Who Were the Ancestors? the Origins of Chinese Ancestral Cult and Racial Myths
Liu, Li, Antiquity
Ancestor worship has been a dominant religious form in ancient as well as modern China. It has shaped thought and behaviour for millennia, and has been used by elites as propaganda legitimizing their political positions. Ancestors can be created and modified, so the nature of the ancestral cult has changed through time. Using archaeological data from China, this article first enables an exploration of the earliest manifestations and the development of ancestor-worship ritual in the Neolithic period; secondly, demonstrates that lineage/tribal ancestors became state deities in the Shang dynasty (c. 1600-1100 BC); and, thirdly, investigates the process in modern history by which a legendary sage, the Yellow Emperor, was first transformed into the progenitor of the Han Chinese, and then into the common ancestor of all Chinese people.
From group ancestors to individual ancestors
Ancestor veneration is a process of ritual activity that can be reconstructed by analysing archaeological material remains showing a non-random pattern of use and discard offering insights into the nature of the ritual itself (McAnany 1994: 20). Neolithic burial sites (4500-4200 BC) in China suggest that ancestor-worship has gone through a changing course of ritual practice (see Liu in press and 1996 for general references).
Four types of Neolithic ritual involving ancestor veneration have been recognized. The first type is the 'group-ancestor worship' mortuary pattern of the early-mid Banpo phase of the Yangshao culture (c. 4500-4200 BC) at Longgangsi cemetery, southern Shaanxi. The material remains from the 168 graves and 150 sacrificial pits indicate a non-hierarchical social organization, where ancestor cult was probably conducted on behalf of and for the common interests of the entire community. The pits, around the edge of the cemetery, were clearly associated with the whole cemetery (Shaanxi Institute of Archaeology 1990: 11, 67).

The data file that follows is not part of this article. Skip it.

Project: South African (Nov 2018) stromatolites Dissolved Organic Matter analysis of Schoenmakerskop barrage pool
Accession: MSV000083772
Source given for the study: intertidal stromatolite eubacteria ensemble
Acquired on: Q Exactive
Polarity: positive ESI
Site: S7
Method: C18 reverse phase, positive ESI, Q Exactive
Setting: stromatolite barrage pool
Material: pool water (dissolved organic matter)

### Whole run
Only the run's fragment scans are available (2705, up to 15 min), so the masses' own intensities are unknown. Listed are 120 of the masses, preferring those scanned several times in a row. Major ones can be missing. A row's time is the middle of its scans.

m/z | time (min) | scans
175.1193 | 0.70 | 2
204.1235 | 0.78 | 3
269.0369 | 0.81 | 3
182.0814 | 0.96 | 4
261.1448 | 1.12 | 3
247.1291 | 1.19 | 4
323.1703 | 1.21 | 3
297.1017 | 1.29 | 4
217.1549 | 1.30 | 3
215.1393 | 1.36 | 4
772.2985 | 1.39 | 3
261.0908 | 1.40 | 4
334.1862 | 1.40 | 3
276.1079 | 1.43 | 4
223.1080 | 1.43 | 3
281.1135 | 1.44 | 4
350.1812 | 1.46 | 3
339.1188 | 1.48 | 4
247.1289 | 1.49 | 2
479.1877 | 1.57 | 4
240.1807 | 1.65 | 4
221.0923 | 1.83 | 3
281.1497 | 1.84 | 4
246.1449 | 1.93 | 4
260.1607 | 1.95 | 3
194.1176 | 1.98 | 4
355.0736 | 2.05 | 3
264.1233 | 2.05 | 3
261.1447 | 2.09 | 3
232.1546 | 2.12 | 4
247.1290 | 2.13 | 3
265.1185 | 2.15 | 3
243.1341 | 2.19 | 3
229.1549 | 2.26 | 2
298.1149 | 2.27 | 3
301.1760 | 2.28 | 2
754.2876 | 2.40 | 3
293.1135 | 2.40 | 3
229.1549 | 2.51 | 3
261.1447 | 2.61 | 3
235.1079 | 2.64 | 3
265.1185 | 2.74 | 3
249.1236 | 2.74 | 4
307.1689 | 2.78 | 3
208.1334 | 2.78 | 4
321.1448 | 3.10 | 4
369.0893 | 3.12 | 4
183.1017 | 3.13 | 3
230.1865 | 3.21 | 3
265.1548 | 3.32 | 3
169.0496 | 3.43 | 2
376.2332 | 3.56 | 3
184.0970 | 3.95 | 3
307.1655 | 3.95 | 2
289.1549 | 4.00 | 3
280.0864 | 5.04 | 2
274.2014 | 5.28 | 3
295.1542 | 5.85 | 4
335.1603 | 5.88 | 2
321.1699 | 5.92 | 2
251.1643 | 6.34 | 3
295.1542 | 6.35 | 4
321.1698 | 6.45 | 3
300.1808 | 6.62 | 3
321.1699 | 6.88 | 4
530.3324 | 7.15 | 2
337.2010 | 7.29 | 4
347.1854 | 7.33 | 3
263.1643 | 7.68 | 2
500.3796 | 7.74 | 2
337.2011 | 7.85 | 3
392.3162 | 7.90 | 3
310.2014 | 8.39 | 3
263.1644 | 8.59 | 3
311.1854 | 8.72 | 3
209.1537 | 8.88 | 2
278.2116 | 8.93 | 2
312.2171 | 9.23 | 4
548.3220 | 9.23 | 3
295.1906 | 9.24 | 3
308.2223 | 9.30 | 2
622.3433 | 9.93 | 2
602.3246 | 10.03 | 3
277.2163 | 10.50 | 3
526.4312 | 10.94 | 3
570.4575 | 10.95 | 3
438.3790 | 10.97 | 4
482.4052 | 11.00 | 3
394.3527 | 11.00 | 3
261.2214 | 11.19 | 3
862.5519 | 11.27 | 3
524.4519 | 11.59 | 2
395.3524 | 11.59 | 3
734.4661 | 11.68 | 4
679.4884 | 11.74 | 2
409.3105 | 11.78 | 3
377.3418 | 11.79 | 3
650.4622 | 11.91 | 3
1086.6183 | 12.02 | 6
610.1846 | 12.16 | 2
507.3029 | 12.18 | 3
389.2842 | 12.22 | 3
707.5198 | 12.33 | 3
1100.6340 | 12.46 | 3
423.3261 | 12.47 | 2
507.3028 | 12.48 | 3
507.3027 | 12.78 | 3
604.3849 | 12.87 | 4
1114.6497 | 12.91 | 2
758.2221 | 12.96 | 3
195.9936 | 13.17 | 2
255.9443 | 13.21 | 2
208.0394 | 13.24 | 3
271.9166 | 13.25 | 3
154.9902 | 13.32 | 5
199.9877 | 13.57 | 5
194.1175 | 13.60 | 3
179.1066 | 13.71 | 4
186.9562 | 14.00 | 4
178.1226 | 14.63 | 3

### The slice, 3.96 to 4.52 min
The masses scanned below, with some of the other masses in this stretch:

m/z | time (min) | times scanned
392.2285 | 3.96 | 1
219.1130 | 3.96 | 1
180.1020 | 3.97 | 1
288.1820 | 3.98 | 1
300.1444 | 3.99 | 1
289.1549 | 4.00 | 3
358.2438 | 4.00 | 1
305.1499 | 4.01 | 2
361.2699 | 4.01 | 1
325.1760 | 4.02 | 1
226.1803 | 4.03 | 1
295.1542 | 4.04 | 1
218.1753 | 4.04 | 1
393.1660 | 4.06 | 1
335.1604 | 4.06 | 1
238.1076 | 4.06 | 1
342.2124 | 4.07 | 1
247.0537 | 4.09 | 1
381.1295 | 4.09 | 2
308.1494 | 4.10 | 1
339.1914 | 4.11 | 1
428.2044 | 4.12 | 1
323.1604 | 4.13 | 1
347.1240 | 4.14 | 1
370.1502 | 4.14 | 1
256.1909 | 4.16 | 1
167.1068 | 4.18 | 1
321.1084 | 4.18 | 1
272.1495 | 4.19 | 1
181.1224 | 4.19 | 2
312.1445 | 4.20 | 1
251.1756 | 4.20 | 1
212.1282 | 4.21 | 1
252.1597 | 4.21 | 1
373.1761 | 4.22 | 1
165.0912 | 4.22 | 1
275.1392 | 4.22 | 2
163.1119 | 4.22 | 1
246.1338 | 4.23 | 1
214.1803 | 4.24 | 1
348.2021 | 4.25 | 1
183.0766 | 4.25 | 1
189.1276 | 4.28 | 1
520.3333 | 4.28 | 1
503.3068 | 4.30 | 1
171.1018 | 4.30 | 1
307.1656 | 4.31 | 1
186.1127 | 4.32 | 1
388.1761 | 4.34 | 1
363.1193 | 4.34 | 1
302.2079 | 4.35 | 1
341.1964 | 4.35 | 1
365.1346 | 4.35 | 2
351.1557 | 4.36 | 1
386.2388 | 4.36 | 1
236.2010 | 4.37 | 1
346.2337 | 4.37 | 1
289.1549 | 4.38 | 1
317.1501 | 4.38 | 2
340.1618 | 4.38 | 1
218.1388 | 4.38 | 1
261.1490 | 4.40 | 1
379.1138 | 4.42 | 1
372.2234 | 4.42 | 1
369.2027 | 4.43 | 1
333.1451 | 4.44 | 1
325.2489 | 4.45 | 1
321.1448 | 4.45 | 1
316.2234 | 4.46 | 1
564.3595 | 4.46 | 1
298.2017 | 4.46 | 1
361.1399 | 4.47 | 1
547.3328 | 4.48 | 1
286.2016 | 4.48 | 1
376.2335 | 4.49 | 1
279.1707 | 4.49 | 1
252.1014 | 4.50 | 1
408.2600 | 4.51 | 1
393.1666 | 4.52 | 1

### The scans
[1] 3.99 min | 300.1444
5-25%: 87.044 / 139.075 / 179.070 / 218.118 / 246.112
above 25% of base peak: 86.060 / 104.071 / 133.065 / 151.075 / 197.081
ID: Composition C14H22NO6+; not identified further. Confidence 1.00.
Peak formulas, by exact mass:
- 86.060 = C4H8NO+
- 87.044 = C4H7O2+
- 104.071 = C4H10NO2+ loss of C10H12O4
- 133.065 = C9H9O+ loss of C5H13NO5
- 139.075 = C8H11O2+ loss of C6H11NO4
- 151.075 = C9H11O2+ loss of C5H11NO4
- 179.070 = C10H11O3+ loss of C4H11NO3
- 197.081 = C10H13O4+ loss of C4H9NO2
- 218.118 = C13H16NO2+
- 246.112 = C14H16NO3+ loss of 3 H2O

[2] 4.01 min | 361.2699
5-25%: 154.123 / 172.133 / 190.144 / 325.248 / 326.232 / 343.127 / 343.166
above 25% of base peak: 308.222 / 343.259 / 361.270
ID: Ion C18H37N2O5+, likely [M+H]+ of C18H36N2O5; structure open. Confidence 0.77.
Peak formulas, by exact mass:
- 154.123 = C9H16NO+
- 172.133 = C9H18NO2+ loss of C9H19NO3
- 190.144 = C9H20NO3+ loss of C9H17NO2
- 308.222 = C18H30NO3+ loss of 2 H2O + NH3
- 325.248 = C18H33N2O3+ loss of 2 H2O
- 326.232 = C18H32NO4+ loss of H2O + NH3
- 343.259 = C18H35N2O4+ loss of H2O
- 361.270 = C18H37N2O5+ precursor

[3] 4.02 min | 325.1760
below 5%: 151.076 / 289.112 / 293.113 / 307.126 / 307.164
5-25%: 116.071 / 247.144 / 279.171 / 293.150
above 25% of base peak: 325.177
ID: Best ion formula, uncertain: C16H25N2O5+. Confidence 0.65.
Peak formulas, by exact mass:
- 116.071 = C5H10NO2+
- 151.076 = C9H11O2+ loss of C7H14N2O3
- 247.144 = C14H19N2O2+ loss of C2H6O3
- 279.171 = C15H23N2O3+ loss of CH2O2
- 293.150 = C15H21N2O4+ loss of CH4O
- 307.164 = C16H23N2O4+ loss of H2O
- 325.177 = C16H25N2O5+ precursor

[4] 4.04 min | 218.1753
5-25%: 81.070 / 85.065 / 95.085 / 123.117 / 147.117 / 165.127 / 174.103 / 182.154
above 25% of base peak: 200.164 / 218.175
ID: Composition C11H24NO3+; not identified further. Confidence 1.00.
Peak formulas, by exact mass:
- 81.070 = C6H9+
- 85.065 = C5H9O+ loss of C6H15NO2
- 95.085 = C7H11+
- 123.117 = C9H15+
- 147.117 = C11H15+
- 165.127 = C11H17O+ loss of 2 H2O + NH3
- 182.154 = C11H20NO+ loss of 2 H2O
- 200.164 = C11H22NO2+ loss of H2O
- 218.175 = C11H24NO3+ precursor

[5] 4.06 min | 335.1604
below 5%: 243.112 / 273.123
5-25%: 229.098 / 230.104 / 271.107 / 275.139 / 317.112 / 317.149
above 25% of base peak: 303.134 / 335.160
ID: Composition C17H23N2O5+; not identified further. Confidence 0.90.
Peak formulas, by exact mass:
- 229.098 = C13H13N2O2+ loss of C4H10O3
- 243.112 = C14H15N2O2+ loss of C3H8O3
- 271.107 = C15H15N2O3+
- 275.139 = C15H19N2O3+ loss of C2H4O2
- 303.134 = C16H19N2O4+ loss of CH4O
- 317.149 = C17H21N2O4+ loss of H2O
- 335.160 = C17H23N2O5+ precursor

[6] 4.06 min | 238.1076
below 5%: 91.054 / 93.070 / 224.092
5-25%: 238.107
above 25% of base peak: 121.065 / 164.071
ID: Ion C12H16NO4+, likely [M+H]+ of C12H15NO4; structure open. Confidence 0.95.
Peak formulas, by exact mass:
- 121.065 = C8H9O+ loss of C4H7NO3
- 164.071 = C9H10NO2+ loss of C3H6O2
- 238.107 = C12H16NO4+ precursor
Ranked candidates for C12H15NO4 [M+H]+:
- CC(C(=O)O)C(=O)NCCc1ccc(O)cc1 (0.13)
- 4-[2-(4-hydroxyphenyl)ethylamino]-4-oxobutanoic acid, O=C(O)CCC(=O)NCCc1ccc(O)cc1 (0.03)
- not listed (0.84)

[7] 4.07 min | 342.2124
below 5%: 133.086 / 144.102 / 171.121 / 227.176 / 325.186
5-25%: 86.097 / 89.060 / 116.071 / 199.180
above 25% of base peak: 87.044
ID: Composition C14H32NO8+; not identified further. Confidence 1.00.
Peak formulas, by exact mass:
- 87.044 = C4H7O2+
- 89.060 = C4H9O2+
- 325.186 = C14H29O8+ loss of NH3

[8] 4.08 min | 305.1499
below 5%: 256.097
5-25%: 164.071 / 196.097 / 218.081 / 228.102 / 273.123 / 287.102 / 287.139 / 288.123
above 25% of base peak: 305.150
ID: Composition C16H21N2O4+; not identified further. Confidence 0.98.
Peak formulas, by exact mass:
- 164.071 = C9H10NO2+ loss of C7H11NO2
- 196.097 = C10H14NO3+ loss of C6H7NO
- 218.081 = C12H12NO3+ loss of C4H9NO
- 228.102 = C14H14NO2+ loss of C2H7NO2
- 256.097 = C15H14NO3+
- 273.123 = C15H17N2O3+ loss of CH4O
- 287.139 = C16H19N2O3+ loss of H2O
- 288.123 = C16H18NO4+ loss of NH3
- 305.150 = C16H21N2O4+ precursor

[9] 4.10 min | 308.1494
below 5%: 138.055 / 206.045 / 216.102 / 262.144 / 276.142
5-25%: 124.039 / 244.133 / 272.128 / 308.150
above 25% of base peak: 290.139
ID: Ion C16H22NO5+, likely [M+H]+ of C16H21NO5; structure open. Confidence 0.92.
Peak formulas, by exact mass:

The second Neolithic ritual type shows females exclusion from the 'group ancestors' as revealed in several multiple secondary burial sites of the Shijia phase (c. 4300-4000 BC) of the Yangshao culture. For example, at the Shijia site in central Shaanxi, where patrilocality and return burial or re-burial may have been practised (Gao & Lee 1993). Burial patterns suggest that women who married outside the village were excluded from ritual transformation to ancestral status, whereas the rest were eligible for such status. Although the communities can be characterized as non-stratified societies (based on the egalitarian distribution of burial goods), burial treatment was at many levels, according to each individual's economic and political contributions to the natal communities.
The third type of ancestral cult practice identified was one devoted to the worship of individuals. It occurred at Yangshan, Qinghai (middle-late Banshan phase of the Majiayao culture, c. 2500-2300 BC) in a society with little sign of socio-economic stratification. This burial site included contemporary and later sacrificial pits associated with two graves containing high-status objects (pottery drums, large stone axes and marble ornaments) (Qinghai Institute of Archaeology 1990). Although economically unstratified, the burials include influential military and religious individuals who were venerated as ancestors and continuously received ritual offerings for many years.
In the fourth type, ancestor worship was both oriented towards the individual, and intertwined with hierarchical social systems, as observed at Longshan culture sites (c. 2600-2000 BC). For example, at Chengzi, cemetery burials fall into four ranks based on the quality of grave furnishings, and rich graves are associated with sacrificial pits (Antiquity Management Bureau in Chengwei 1980). The cemetery is in two sections occupied by kin groups of different social strata. Those ancestors who received long-term ritual offerings were high-status individuals of prominent families and lineages. …